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Justinian and the Making of the Syrian Orthodox Church$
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Volker L. Menze

Print publication date: 2008

Print ISBN-13: 9780199534876

Published to Oxford Scholarship Online: September 2008

DOI: 10.1093/acprof:oso/9780199534876.001.0001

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Syrian Orthodox Commemoration of the Past

Syrian Orthodox Commemoration of the Past

Chapter:
(p.194) 5 Syrian Orthodox Commemoration of the Past
Source:
Justinian and the Making of the Syrian Orthodox Church
Author(s):

Volker L. Menze

Publisher:
Oxford University Press
DOI:10.1093/acprof:oso/9780199534876.003.0006

Justinian's policy of rapprochement changed after the Chalcedonians stirred up opposition against the conciliatory patriarch of Constantinople, Anthimus, in 535/6 which is discussed in Chapter 5. With the condemnation of Anthimus and other non-Chalcedonians in 536 the need arose to patronize these ‘heretics’—a job so well done by Theodora that she was venerated by the Syrian Orthodox as the ‘believing queen’. The accounts for four important protagonists, Anthimus, Theodora, John of Tella and Abraham bar Kayli, the ‘archvillain’ of the Syrian Orthodox tradition, are examined in order to understand the protagonists' actions as well as to explain the biased commemorations of all of them. The non-Chalcedonians started to reinterpret their past to make it consistent with the forms their dissent took.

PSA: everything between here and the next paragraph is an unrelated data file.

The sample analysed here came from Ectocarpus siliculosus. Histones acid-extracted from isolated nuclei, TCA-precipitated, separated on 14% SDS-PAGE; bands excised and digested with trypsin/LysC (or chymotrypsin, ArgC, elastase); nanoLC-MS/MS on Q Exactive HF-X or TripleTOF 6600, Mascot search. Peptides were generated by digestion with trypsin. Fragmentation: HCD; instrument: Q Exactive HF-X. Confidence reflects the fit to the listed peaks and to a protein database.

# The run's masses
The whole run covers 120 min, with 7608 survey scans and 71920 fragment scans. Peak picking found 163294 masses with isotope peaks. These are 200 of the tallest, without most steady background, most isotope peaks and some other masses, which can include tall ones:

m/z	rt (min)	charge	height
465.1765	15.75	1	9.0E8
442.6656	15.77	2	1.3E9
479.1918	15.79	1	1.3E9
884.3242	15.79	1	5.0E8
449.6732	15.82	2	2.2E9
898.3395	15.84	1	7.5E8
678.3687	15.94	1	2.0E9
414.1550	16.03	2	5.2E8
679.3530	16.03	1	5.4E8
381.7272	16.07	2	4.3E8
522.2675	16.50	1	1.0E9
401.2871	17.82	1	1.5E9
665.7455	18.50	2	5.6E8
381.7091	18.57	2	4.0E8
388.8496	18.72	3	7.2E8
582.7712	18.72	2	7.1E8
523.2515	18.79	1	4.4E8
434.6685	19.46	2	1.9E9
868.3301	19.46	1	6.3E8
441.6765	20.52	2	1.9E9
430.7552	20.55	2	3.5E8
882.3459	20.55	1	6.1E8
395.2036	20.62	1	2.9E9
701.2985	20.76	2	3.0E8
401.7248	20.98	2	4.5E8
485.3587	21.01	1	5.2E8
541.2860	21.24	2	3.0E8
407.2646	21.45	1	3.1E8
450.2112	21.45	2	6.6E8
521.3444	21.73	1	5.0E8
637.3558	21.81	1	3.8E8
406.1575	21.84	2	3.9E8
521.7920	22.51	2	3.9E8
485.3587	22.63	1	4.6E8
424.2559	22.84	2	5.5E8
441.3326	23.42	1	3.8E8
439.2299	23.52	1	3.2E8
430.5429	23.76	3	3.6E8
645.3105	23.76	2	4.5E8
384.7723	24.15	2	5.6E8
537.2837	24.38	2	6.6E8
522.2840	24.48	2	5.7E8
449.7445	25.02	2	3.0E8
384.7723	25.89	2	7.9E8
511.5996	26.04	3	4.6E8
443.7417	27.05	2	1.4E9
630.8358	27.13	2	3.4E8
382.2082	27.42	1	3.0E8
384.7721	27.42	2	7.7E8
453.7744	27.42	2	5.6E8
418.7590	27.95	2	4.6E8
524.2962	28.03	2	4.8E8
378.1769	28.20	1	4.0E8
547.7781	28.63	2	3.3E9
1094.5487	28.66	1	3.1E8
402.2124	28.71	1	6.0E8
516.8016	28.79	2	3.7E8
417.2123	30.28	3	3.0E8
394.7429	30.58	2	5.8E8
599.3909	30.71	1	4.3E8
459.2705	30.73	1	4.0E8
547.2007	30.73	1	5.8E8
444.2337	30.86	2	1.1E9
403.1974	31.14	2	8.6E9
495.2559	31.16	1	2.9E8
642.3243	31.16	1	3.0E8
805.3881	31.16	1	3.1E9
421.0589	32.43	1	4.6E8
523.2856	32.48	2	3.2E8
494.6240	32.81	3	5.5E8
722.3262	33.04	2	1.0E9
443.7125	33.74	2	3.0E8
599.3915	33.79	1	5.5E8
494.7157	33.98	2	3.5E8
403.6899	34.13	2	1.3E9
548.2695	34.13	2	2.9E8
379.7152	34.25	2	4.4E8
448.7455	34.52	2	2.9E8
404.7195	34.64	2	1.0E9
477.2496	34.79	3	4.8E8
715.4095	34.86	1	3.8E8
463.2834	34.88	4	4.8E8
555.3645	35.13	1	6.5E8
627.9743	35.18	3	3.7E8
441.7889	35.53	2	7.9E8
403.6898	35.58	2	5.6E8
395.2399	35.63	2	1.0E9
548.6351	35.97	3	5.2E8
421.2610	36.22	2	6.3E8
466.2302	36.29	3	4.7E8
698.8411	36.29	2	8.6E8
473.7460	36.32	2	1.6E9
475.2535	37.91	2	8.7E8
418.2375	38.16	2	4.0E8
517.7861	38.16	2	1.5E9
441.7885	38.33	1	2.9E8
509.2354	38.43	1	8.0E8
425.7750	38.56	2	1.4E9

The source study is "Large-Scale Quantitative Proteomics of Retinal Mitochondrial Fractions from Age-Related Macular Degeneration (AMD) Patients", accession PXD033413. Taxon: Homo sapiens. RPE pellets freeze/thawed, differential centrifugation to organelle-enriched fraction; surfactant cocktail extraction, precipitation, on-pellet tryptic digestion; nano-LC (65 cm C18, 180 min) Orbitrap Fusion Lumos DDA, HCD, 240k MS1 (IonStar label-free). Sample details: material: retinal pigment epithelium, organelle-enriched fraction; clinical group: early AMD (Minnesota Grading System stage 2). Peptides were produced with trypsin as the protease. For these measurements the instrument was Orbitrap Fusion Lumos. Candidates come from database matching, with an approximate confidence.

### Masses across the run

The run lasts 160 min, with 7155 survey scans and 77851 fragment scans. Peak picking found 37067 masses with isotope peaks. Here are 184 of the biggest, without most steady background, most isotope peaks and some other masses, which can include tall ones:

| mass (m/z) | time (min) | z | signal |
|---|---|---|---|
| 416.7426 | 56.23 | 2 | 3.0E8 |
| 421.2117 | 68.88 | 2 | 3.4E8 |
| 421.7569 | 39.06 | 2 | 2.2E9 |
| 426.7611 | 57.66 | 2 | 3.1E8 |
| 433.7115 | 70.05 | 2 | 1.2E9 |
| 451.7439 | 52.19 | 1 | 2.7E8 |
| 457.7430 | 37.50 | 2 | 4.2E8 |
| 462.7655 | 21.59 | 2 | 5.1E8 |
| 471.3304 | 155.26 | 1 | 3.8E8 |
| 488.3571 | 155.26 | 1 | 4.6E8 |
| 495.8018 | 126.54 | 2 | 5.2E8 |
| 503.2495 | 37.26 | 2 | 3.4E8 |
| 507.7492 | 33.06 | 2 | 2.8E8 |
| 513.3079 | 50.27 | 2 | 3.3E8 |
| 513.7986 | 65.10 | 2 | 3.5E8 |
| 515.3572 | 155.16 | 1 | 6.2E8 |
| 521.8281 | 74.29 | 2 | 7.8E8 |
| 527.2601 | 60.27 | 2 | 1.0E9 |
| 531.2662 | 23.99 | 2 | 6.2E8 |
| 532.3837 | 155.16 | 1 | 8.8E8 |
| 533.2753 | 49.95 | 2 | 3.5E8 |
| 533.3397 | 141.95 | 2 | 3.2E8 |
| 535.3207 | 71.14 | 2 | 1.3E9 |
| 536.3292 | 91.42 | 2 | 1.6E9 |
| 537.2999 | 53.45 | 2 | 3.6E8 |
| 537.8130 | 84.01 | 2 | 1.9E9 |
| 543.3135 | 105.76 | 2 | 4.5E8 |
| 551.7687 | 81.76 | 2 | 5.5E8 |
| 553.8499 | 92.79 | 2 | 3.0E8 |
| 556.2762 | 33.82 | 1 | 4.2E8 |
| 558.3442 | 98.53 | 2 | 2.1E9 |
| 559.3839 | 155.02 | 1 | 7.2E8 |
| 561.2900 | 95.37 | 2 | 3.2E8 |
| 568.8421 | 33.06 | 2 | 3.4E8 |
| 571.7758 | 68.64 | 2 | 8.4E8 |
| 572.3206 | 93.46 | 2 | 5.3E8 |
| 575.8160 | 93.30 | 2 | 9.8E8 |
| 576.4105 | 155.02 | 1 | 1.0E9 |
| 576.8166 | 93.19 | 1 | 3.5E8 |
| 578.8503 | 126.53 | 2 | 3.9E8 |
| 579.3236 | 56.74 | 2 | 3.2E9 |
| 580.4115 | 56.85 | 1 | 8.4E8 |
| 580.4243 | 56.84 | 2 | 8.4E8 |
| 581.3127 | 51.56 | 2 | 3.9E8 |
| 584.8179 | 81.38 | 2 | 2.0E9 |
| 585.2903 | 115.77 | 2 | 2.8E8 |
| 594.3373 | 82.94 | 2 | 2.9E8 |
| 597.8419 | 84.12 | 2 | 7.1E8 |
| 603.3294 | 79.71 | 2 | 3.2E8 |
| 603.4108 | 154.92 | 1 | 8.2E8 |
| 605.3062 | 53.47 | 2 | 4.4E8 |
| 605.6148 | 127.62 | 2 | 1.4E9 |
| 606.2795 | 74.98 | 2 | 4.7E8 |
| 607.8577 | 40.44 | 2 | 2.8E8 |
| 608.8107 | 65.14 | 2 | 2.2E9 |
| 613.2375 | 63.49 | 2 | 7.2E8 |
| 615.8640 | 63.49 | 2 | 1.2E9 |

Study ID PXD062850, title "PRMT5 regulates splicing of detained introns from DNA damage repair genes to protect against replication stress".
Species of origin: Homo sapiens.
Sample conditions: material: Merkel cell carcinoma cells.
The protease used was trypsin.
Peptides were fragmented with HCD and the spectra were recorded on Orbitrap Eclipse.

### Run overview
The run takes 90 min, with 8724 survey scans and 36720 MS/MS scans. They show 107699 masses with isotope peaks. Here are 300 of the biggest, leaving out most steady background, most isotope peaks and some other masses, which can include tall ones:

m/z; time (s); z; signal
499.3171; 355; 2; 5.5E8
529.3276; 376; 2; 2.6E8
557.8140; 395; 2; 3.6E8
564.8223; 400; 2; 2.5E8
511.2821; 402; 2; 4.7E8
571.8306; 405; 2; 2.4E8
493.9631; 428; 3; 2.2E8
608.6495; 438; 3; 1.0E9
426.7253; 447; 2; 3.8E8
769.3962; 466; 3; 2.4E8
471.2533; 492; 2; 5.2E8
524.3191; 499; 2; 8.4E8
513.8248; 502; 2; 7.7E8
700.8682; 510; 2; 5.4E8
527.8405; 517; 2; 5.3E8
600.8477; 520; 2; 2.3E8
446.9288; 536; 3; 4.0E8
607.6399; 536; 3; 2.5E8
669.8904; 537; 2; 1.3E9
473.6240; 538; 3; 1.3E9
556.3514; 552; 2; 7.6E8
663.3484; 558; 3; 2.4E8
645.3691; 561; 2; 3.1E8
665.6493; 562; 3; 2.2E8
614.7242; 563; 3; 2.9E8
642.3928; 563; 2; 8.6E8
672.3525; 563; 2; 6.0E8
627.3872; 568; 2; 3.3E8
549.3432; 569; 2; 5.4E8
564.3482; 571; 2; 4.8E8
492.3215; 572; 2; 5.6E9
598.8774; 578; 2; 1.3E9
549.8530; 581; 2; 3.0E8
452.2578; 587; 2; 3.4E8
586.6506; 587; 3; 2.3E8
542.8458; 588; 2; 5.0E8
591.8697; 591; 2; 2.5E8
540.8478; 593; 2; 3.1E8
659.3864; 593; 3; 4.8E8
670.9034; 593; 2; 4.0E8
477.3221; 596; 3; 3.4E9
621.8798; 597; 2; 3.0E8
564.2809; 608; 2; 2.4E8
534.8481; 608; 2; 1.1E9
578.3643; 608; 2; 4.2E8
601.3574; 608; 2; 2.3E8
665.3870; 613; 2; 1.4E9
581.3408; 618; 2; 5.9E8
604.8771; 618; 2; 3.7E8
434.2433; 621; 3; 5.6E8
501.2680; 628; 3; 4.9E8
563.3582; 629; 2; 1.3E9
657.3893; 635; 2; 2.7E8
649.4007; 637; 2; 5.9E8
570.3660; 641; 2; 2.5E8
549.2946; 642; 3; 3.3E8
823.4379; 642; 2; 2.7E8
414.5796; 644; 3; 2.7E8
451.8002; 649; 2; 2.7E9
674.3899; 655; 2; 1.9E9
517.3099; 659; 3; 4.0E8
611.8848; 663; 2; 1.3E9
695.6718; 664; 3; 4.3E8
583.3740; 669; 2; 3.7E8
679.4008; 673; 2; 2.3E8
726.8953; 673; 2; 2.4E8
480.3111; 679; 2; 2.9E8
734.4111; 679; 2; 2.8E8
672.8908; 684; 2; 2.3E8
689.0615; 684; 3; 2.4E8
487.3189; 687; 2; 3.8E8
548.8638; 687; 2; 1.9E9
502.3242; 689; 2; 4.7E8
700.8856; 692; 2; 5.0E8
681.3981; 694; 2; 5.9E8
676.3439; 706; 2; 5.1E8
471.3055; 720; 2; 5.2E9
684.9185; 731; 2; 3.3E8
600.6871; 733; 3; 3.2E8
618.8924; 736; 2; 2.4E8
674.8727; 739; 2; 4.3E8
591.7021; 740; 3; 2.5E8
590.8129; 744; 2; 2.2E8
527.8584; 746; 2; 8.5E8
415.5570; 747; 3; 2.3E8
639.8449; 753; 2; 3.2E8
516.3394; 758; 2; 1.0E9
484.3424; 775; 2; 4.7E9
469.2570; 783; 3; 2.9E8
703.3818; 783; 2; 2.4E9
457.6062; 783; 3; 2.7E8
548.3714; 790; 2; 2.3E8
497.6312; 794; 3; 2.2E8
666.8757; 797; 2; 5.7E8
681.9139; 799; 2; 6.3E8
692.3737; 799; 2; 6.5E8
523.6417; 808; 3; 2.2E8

Keywords:   Anthimus, Theodora, Agapetus, Council of 536, John of Ephesus, John of Tella, Abraham bar Kayli, John of Hephaestu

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